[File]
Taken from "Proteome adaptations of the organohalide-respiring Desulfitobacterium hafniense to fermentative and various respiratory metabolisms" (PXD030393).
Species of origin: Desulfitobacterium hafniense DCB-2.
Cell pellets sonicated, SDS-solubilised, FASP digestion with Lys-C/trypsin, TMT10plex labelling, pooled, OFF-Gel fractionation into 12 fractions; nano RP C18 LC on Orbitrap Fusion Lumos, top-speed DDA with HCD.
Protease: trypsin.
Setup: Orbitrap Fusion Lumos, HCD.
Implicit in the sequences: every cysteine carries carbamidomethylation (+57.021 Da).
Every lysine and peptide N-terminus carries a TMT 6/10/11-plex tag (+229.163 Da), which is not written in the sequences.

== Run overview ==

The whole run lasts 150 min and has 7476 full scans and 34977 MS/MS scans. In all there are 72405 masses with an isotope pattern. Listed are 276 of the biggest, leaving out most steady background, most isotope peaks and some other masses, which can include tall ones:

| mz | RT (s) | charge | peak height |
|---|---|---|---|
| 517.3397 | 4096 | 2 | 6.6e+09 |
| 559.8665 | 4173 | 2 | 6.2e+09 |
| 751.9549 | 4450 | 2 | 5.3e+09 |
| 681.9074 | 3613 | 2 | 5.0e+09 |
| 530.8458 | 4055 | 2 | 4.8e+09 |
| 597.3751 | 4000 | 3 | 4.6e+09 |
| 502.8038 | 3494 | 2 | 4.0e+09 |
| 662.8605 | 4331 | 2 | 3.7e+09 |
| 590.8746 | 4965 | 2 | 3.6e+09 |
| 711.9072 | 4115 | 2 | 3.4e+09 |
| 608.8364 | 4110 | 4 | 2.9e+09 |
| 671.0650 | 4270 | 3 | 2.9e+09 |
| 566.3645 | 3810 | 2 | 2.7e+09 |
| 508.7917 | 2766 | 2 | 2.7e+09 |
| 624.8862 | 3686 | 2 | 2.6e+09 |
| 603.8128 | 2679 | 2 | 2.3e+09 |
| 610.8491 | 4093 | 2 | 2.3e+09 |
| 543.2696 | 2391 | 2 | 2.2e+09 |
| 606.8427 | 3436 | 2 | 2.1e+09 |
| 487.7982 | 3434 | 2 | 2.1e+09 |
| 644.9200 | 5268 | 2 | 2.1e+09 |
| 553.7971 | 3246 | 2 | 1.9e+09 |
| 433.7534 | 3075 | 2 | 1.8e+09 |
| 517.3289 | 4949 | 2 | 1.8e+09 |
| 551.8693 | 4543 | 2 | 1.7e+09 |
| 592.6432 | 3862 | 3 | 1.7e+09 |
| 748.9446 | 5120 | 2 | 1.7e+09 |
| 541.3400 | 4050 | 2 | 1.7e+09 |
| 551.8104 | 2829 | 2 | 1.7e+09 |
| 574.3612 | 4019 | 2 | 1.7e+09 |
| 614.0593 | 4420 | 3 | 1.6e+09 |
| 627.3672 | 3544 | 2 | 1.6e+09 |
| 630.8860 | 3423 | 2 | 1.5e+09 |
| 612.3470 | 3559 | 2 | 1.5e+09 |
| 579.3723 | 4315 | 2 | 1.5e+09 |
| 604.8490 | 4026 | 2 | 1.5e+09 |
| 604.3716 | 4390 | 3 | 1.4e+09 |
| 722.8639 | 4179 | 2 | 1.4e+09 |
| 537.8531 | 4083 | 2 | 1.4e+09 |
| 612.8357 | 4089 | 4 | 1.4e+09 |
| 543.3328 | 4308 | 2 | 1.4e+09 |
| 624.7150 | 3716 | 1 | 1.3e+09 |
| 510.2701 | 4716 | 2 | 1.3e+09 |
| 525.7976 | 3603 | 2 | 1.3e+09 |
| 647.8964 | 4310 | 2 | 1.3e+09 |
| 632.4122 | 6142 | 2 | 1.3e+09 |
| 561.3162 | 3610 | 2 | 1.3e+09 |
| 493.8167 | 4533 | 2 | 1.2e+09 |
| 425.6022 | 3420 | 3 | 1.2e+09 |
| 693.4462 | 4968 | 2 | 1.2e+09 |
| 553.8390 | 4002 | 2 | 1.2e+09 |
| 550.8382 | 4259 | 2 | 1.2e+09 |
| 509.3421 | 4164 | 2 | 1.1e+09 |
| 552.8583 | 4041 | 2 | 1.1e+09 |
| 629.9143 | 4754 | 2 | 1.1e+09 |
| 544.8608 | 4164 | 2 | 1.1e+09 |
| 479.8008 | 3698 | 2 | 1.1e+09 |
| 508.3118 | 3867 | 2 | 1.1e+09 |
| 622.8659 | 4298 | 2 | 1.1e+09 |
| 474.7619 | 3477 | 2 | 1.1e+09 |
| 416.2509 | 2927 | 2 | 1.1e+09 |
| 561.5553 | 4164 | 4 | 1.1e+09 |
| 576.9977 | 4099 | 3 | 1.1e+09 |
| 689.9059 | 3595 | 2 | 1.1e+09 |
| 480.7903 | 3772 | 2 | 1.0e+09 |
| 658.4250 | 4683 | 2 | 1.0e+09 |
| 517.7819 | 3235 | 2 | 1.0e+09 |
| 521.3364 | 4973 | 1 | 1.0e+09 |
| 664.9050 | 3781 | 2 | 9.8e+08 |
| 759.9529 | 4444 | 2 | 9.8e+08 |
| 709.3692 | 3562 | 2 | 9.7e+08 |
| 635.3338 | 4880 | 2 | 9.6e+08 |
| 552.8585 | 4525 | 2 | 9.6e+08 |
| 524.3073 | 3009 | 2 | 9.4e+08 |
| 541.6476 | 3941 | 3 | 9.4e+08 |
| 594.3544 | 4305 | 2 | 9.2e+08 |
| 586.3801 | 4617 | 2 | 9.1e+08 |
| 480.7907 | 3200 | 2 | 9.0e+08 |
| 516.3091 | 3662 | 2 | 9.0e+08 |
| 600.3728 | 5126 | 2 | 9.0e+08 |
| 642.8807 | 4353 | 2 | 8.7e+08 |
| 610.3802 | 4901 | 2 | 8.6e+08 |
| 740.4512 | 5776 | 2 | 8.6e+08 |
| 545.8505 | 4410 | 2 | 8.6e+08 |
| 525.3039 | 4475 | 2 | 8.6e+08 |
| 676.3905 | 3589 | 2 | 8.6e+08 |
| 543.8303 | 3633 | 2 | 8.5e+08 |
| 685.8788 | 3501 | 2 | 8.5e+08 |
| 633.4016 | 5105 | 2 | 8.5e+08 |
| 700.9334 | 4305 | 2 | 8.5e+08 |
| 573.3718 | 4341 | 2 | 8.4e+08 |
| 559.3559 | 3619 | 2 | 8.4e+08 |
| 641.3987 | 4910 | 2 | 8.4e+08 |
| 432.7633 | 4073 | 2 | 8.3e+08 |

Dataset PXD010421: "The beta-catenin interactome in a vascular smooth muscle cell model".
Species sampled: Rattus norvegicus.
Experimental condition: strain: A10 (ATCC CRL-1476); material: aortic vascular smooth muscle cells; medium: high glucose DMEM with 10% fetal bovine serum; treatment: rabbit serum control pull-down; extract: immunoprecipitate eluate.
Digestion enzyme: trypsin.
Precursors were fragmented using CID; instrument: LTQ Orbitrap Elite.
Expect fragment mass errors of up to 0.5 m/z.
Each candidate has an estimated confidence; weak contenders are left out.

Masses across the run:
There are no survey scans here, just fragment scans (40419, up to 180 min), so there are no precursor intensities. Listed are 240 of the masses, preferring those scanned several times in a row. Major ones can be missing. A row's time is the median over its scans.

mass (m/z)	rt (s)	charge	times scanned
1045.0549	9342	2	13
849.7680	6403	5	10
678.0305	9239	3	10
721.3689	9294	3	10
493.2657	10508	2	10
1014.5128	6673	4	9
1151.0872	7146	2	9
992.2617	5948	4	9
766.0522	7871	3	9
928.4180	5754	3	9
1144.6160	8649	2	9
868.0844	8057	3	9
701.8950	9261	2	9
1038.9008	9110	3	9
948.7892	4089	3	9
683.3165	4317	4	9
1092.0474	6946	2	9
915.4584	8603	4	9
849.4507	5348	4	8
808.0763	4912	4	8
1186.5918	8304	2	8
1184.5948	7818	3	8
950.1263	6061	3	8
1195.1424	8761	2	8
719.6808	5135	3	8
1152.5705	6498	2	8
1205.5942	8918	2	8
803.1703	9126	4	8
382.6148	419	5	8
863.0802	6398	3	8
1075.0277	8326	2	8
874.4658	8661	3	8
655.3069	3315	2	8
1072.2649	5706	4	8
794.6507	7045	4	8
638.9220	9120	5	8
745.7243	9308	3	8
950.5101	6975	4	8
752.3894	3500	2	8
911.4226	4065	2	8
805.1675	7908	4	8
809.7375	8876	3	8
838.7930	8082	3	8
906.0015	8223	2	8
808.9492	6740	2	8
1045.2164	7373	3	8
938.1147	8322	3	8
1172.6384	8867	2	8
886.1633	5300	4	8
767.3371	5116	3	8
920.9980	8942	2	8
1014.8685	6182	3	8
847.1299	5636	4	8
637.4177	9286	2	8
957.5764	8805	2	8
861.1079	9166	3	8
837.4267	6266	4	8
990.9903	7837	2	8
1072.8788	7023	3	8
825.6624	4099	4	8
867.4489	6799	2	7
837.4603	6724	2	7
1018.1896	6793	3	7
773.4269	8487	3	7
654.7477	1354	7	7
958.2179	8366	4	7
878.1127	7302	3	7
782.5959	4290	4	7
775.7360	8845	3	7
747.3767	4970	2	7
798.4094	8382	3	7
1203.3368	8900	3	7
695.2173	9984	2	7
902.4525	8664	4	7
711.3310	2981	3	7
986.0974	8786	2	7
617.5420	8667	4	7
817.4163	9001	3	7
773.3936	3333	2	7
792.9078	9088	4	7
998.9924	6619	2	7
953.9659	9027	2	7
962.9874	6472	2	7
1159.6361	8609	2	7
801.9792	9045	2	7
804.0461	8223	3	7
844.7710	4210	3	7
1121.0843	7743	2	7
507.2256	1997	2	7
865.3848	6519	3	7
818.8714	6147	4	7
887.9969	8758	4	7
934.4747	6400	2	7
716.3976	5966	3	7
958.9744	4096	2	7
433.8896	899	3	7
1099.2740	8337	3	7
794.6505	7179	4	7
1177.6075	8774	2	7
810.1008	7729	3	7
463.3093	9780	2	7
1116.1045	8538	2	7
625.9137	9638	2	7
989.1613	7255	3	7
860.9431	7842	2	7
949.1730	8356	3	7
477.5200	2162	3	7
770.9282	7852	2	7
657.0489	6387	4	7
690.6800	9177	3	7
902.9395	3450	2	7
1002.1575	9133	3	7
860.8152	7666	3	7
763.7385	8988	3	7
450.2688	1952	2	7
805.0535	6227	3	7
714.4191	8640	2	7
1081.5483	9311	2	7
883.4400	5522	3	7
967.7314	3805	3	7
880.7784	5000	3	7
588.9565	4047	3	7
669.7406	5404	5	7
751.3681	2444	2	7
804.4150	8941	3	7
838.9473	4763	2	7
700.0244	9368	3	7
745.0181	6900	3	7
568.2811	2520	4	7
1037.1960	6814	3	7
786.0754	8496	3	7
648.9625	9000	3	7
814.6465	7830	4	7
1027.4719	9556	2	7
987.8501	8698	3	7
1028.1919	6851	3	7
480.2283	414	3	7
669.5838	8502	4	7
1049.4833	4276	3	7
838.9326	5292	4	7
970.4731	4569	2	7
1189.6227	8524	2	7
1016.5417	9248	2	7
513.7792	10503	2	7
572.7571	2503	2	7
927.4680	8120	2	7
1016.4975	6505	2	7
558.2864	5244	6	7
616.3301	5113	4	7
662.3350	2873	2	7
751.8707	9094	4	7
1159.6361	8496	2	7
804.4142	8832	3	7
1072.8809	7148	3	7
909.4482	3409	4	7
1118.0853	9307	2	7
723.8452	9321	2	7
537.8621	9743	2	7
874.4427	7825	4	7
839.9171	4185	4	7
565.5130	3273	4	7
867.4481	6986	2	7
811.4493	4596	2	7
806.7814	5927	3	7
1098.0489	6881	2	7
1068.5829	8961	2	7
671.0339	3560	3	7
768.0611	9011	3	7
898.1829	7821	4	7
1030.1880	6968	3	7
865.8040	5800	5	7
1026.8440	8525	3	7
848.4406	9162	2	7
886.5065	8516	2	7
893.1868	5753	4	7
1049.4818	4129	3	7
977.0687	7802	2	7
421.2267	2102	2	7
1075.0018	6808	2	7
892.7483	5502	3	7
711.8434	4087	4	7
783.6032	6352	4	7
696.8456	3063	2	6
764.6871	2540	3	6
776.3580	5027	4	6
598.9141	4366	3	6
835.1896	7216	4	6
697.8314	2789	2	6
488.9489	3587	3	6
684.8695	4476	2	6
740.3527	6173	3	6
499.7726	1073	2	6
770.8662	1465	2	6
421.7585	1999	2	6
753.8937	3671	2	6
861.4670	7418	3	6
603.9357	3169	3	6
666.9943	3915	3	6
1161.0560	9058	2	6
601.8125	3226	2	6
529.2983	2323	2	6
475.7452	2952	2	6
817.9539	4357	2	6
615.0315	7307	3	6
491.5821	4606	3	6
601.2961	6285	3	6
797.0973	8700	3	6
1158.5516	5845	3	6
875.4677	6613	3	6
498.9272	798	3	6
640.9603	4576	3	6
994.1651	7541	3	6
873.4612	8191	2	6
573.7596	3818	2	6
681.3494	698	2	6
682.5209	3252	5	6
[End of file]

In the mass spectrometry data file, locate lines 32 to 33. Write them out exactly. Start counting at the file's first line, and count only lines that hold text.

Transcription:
| 644.9200 | 5268 | 2 | 2.1e+09 |
| 553.7971 | 3246 | 2 | 1.9e+09 |